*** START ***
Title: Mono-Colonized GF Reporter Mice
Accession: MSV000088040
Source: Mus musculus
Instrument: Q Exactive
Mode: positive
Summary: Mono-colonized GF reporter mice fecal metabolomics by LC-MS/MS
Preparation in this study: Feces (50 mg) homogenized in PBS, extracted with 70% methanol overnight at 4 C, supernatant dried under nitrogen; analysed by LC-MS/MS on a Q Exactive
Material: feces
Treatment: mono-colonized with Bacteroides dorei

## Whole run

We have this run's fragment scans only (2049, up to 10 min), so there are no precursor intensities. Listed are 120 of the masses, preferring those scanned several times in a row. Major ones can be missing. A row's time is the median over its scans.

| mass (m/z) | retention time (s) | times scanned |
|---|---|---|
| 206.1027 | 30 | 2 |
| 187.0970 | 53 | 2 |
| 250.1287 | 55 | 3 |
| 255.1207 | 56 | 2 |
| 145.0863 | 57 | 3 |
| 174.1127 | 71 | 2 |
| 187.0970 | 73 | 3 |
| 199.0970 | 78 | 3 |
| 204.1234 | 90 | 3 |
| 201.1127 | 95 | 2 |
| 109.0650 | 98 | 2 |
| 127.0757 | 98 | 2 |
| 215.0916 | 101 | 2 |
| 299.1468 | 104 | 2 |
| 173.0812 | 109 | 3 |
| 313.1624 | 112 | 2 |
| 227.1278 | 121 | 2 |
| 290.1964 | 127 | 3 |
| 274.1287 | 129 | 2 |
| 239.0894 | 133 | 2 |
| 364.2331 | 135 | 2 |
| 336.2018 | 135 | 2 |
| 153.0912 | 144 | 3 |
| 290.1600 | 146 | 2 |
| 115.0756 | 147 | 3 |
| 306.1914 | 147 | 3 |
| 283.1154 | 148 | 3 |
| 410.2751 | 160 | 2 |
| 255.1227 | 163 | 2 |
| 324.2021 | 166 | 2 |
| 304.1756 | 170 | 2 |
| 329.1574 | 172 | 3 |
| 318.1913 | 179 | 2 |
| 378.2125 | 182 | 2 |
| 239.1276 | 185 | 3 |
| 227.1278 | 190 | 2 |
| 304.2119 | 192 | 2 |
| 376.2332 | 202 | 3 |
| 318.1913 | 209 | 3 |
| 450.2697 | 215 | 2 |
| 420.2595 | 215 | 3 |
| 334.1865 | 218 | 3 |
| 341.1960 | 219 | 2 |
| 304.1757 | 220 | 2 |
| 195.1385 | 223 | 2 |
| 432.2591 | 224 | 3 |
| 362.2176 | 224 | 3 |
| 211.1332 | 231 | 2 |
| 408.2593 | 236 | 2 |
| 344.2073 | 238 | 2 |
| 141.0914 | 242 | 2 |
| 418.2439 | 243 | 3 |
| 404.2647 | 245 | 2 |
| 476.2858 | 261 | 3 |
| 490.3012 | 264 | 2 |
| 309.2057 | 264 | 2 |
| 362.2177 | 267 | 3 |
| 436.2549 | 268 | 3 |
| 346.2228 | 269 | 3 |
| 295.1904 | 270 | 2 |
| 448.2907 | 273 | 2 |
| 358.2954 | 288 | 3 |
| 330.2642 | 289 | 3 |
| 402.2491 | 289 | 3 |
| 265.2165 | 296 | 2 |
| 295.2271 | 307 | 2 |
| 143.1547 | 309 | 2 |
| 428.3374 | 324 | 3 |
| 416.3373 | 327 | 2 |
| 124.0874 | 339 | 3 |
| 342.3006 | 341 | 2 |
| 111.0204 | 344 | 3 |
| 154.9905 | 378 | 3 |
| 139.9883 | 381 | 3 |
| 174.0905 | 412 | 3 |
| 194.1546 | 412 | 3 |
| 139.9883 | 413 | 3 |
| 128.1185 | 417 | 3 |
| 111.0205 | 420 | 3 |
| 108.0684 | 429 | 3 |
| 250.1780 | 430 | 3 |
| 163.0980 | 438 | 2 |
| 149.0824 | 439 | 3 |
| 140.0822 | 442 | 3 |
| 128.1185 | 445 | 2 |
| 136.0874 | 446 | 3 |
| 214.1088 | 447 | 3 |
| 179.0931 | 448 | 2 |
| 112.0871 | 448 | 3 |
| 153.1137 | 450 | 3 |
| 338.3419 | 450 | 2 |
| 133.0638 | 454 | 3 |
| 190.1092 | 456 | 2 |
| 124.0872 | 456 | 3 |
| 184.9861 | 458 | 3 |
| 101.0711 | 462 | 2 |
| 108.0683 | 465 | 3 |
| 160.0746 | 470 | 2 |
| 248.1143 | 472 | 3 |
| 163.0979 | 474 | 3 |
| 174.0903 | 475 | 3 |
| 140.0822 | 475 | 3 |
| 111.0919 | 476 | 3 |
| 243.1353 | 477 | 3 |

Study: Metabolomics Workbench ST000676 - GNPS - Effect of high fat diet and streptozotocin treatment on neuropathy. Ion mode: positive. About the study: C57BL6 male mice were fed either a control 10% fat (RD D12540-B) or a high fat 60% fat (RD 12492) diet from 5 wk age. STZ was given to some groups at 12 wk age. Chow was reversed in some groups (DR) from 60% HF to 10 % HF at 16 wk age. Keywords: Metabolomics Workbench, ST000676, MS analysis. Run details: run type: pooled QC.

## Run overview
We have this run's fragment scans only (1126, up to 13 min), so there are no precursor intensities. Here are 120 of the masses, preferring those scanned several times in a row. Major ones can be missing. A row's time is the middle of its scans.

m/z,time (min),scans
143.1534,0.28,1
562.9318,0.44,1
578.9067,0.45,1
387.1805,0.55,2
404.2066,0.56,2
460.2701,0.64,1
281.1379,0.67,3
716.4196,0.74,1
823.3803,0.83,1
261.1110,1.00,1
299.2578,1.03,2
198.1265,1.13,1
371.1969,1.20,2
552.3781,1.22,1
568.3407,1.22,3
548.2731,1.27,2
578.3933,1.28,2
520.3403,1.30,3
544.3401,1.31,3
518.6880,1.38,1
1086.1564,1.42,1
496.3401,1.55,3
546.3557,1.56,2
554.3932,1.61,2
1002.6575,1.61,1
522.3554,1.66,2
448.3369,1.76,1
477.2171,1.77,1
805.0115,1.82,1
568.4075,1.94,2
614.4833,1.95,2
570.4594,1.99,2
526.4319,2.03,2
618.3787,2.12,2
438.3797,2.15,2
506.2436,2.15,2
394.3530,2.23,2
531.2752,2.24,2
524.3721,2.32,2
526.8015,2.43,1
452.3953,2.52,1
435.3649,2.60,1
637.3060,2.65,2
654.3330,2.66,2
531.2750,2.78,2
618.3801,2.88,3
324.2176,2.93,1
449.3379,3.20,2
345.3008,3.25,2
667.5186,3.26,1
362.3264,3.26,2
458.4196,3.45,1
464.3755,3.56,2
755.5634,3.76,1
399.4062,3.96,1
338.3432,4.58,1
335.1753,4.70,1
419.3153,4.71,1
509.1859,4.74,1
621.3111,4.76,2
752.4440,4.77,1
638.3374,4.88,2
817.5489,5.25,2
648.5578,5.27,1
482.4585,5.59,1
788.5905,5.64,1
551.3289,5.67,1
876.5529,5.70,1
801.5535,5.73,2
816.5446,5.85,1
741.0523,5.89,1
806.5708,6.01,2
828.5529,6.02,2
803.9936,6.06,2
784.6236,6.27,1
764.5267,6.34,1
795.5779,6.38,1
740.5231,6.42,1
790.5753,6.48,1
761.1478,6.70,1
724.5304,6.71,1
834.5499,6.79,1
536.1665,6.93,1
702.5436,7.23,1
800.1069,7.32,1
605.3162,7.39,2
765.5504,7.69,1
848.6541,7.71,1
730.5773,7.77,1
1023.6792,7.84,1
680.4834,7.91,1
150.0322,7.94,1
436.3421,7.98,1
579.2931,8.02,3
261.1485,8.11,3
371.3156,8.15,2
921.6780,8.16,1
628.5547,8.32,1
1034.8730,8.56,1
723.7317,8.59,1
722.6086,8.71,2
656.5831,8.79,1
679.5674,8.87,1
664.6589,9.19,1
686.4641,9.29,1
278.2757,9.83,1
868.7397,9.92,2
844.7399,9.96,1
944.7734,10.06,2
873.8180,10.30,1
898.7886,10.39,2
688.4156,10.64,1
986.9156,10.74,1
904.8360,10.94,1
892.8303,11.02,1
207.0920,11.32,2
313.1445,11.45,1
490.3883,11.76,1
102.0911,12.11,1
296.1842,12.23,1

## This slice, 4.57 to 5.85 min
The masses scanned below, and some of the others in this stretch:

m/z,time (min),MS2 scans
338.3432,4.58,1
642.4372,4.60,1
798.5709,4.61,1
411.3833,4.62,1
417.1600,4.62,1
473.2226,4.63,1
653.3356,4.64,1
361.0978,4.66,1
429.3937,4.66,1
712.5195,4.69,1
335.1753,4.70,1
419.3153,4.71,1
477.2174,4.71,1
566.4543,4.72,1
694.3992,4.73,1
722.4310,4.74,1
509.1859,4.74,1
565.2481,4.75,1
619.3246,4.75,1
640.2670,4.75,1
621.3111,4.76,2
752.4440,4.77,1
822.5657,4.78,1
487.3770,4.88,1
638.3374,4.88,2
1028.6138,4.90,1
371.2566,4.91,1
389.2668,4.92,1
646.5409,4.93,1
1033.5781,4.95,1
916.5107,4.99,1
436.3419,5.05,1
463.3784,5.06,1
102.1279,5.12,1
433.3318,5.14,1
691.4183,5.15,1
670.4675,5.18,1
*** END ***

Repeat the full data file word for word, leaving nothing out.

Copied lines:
Title: Mono-Colonized GF Reporter Mice
Accession: MSV000088040
Source: Mus musculus
Instrument: Q Exactive
Mode: positive
Summary: Mono-colonized GF reporter mice fecal metabolomics by LC-MS/MS
Preparation in this study: Feces (50 mg) homogenized in PBS, extracted with 70% methanol overnight at 4 C, supernatant dried under nitrogen; analysed by LC-MS/MS on a Q Exactive
Material: feces
Treatment: mono-colonized with Bacteroides dorei

## Whole run

We have this run's fragment scans only (2049, up to 10 min), so there are no precursor intensities. Listed are 120 of the masses, preferring those scanned several times in a row. Major ones can be missing. A row's time is the median over its scans.

| mass (m/z) | retention time (s) | times scanned |
|---|---|---|
| 206.1027 | 30 | 2 |
| 187.0970 | 53 | 2 |
| 250.1287 | 55 | 3 |
| 255.1207 | 56 | 2 |
| 145.0863 | 57 | 3 |
| 174.1127 | 71 | 2 |
| 187.0970 | 73 | 3 |
| 199.0970 | 78 | 3 |
| 204.1234 | 90 | 3 |
| 201.1127 | 95 | 2 |
| 109.0650 | 98 | 2 |
| 127.0757 | 98 | 2 |
| 215.0916 | 101 | 2 |
| 299.1468 | 104 | 2 |
| 173.0812 | 109 | 3 |
| 313.1624 | 112 | 2 |
| 227.1278 | 121 | 2 |
| 290.1964 | 127 | 3 |
| 274.1287 | 129 | 2 |
| 239.0894 | 133 | 2 |
| 364.2331 | 135 | 2 |
| 336.2018 | 135 | 2 |
| 153.0912 | 144 | 3 |
| 290.1600 | 146 | 2 |
| 115.0756 | 147 | 3 |
| 306.1914 | 147 | 3 |
| 283.1154 | 148 | 3 |
| 410.2751 | 160 | 2 |
| 255.1227 | 163 | 2 |
| 324.2021 | 166 | 2 |
| 304.1756 | 170 | 2 |
| 329.1574 | 172 | 3 |
| 318.1913 | 179 | 2 |
| 378.2125 | 182 | 2 |
| 239.1276 | 185 | 3 |
| 227.1278 | 190 | 2 |
| 304.2119 | 192 | 2 |
| 376.2332 | 202 | 3 |
| 318.1913 | 209 | 3 |
| 450.2697 | 215 | 2 |
| 420.2595 | 215 | 3 |
| 334.1865 | 218 | 3 |
| 341.1960 | 219 | 2 |
| 304.1757 | 220 | 2 |
| 195.1385 | 223 | 2 |
| 432.2591 | 224 | 3 |
| 362.2176 | 224 | 3 |
| 211.1332 | 231 | 2 |
| 408.2593 | 236 | 2 |
| 344.2073 | 238 | 2 |
| 141.0914 | 242 | 2 |
| 418.2439 | 243 | 3 |
| 404.2647 | 245 | 2 |
| 476.2858 | 261 | 3 |
| 490.3012 | 264 | 2 |
| 309.2057 | 264 | 2 |
| 362.2177 | 267 | 3 |
| 436.2549 | 268 | 3 |
| 346.2228 | 269 | 3 |
| 295.1904 | 270 | 2 |
| 448.2907 | 273 | 2 |
| 358.2954 | 288 | 3 |
| 330.2642 | 289 | 3 |
| 402.2491 | 289 | 3 |
| 265.2165 | 296 | 2 |
| 295.2271 | 307 | 2 |
| 143.1547 | 309 | 2 |
| 428.3374 | 324 | 3 |
| 416.3373 | 327 | 2 |
| 124.0874 | 339 | 3 |
| 342.3006 | 341 | 2 |
| 111.0204 | 344 | 3 |
| 154.9905 | 378 | 3 |
| 139.9883 | 381 | 3 |
| 174.0905 | 412 | 3 |
| 194.1546 | 412 | 3 |
| 139.9883 | 413 | 3 |
| 128.1185 | 417 | 3 |
| 111.0205 | 420 | 3 |
| 108.0684 | 429 | 3 |
| 250.1780 | 430 | 3 |
| 163.0980 | 438 | 2 |
| 149.0824 | 439 | 3 |
| 140.0822 | 442 | 3 |
| 128.1185 | 445 | 2 |
| 136.0874 | 446 | 3 |
| 214.1088 | 447 | 3 |
| 179.0931 | 448 | 2 |
| 112.0871 | 448 | 3 |
| 153.1137 | 450 | 3 |
| 338.3419 | 450 | 2 |
| 133.0638 | 454 | 3 |
| 190.1092 | 456 | 2 |
| 124.0872 | 456 | 3 |
| 184.9861 | 458 | 3 |
| 101.0711 | 462 | 2 |
| 108.0683 | 465 | 3 |
| 160.0746 | 470 | 2 |
| 248.1143 | 472 | 3 |
| 163.0979 | 474 | 3 |
| 174.0903 | 475 | 3 |
| 140.0822 | 475 | 3 |
| 111.0919 | 476 | 3 |
| 243.1353 | 477 | 3 |

Study: Metabolomics Workbench ST000676 - GNPS - Effect of high fat diet and streptozotocin treatment on neuropathy. Ion mode: positive. About the study: C57BL6 male mice were fed either a control 10% fat (RD D12540-B) or a high fat 60% fat (RD 12492) diet from 5 wk age. STZ was given to some groups at 12 wk age. Chow was reversed in some groups (DR) from 60% HF to 10 % HF at 16 wk age. Keywords: Metabolomics Workbench, ST000676, MS analysis. Run details: run type: pooled QC.

## Run overview
We have this run's fragment scans only (1126, up to 13 min), so there are no precursor intensities. Here are 120 of the masses, preferring those scanned several times in a row. Major ones can be missing. A row's time is the middle of its scans.

m/z,time (min),scans
143.1534,0.28,1
562.9318,0.44,1
578.9067,0.45,1
387.1805,0.55,2
404.2066,0.56,2
460.2701,0.64,1
281.1379,0.67,3
716.4196,0.74,1
823.3803,0.83,1
261.1110,1.00,1
299.2578,1.03,2
198.1265,1.13,1
371.1969,1.20,2
552.3781,1.22,1
568.3407,1.22,3
548.2731,1.27,2
578.3933,1.28,2
520.3403,1.30,3
544.3401,1.31,3
518.6880,1.38,1
1086.1564,1.42,1
496.3401,1.55,3
546.3557,1.56,2
554.3932,1.61,2
1002.6575,1.61,1
522.3554,1.66,2
448.3369,1.76,1
477.2171,1.77,1
805.0115,1.82,1
568.4075,1.94,2
614.4833,1.95,2
570.4594,1.99,2
526.4319,2.03,2
618.3787,2.12,2
438.3797,2.15,2
506.2436,2.15,2
394.3530,2.23,2
531.2752,2.24,2
524.3721,2.32,2
526.8015,2.43,1
452.3953,2.52,1
435.3649,2.60,1
637.3060,2.65,2
654.3330,2.66,2
531.2750,2.78,2
618.3801,2.88,3
324.2176,2.93,1
449.3379,3.20,2
345.3008,3.25,2
667.5186,3.26,1
362.3264,3.26,2
458.4196,3.45,1
464.3755,3.56,2
755.5634,3.76,1
399.4062,3.96,1
338.3432,4.58,1
335.1753,4.70,1
419.3153,4.71,1
509.1859,4.74,1
621.3111,4.76,2
752.4440,4.77,1
638.3374,4.88,2
817.5489,5.25,2
648.5578,5.27,1
482.4585,5.59,1
788.5905,5.64,1
551.3289,5.67,1
876.5529,5.70,1
801.5535,5.73,2
816.5446,5.85,1
741.0523,5.89,1
806.5708,6.01,2
828.5529,6.02,2
803.9936,6.06,2
784.6236,6.27,1
764.5267,6.34,1
795.5779,6.38,1
740.5231,6.42,1
790.5753,6.48,1
761.1478,6.70,1
724.5304,6.71,1
834.5499,6.79,1
536.1665,6.93,1
702.5436,7.23,1
800.1069,7.32,1
605.3162,7.39,2
765.5504,7.69,1
848.6541,7.71,1
730.5773,7.77,1
1023.6792,7.84,1
680.4834,7.91,1
150.0322,7.94,1
436.3421,7.98,1
579.2931,8.02,3
261.1485,8.11,3
371.3156,8.15,2
921.6780,8.16,1
628.5547,8.32,1
1034.8730,8.56,1
723.7317,8.59,1
722.6086,8.71,2
656.5831,8.79,1
679.5674,8.87,1
664.6589,9.19,1
686.4641,9.29,1
278.2757,9.83,1
868.7397,9.92,2
844.7399,9.96,1
944.7734,10.06,2
873.8180,10.30,1
898.7886,10.39,2
688.4156,10.64,1
986.9156,10.74,1
904.8360,10.94,1
892.8303,11.02,1
207.0920,11.32,2
313.1445,11.45,1
490.3883,11.76,1
102.0911,12.11,1
296.1842,12.23,1

## This slice, 4.57 to 5.85 min
The masses scanned below, and some of the others in this stretch:

m/z,time (min),MS2 scans
338.3432,4.58,1
642.4372,4.60,1
798.5709,4.61,1
411.3833,4.62,1
417.1600,4.62,1
473.2226,4.63,1
653.3356,4.64,1
361.0978,4.66,1
429.3937,4.66,1
712.5195,4.69,1
335.1753,4.70,1
419.3153,4.71,1
477.2174,4.71,1
566.4543,4.72,1
694.3992,4.73,1
722.4310,4.74,1
509.1859,4.74,1
565.2481,4.75,1
619.3246,4.75,1
640.2670,4.75,1
621.3111,4.76,2
752.4440,4.77,1
822.5657,4.78,1
487.3770,4.88,1
638.3374,4.88,2
1028.6138,4.90,1
371.2566,4.91,1
389.2668,4.92,1
646.5409,4.93,1
1033.5781,4.95,1
916.5107,4.99,1
436.3419,5.05,1
463.3784,5.06,1
102.1279,5.12,1
433.3318,5.14,1
691.4183,5.15,1
670.4675,5.18,1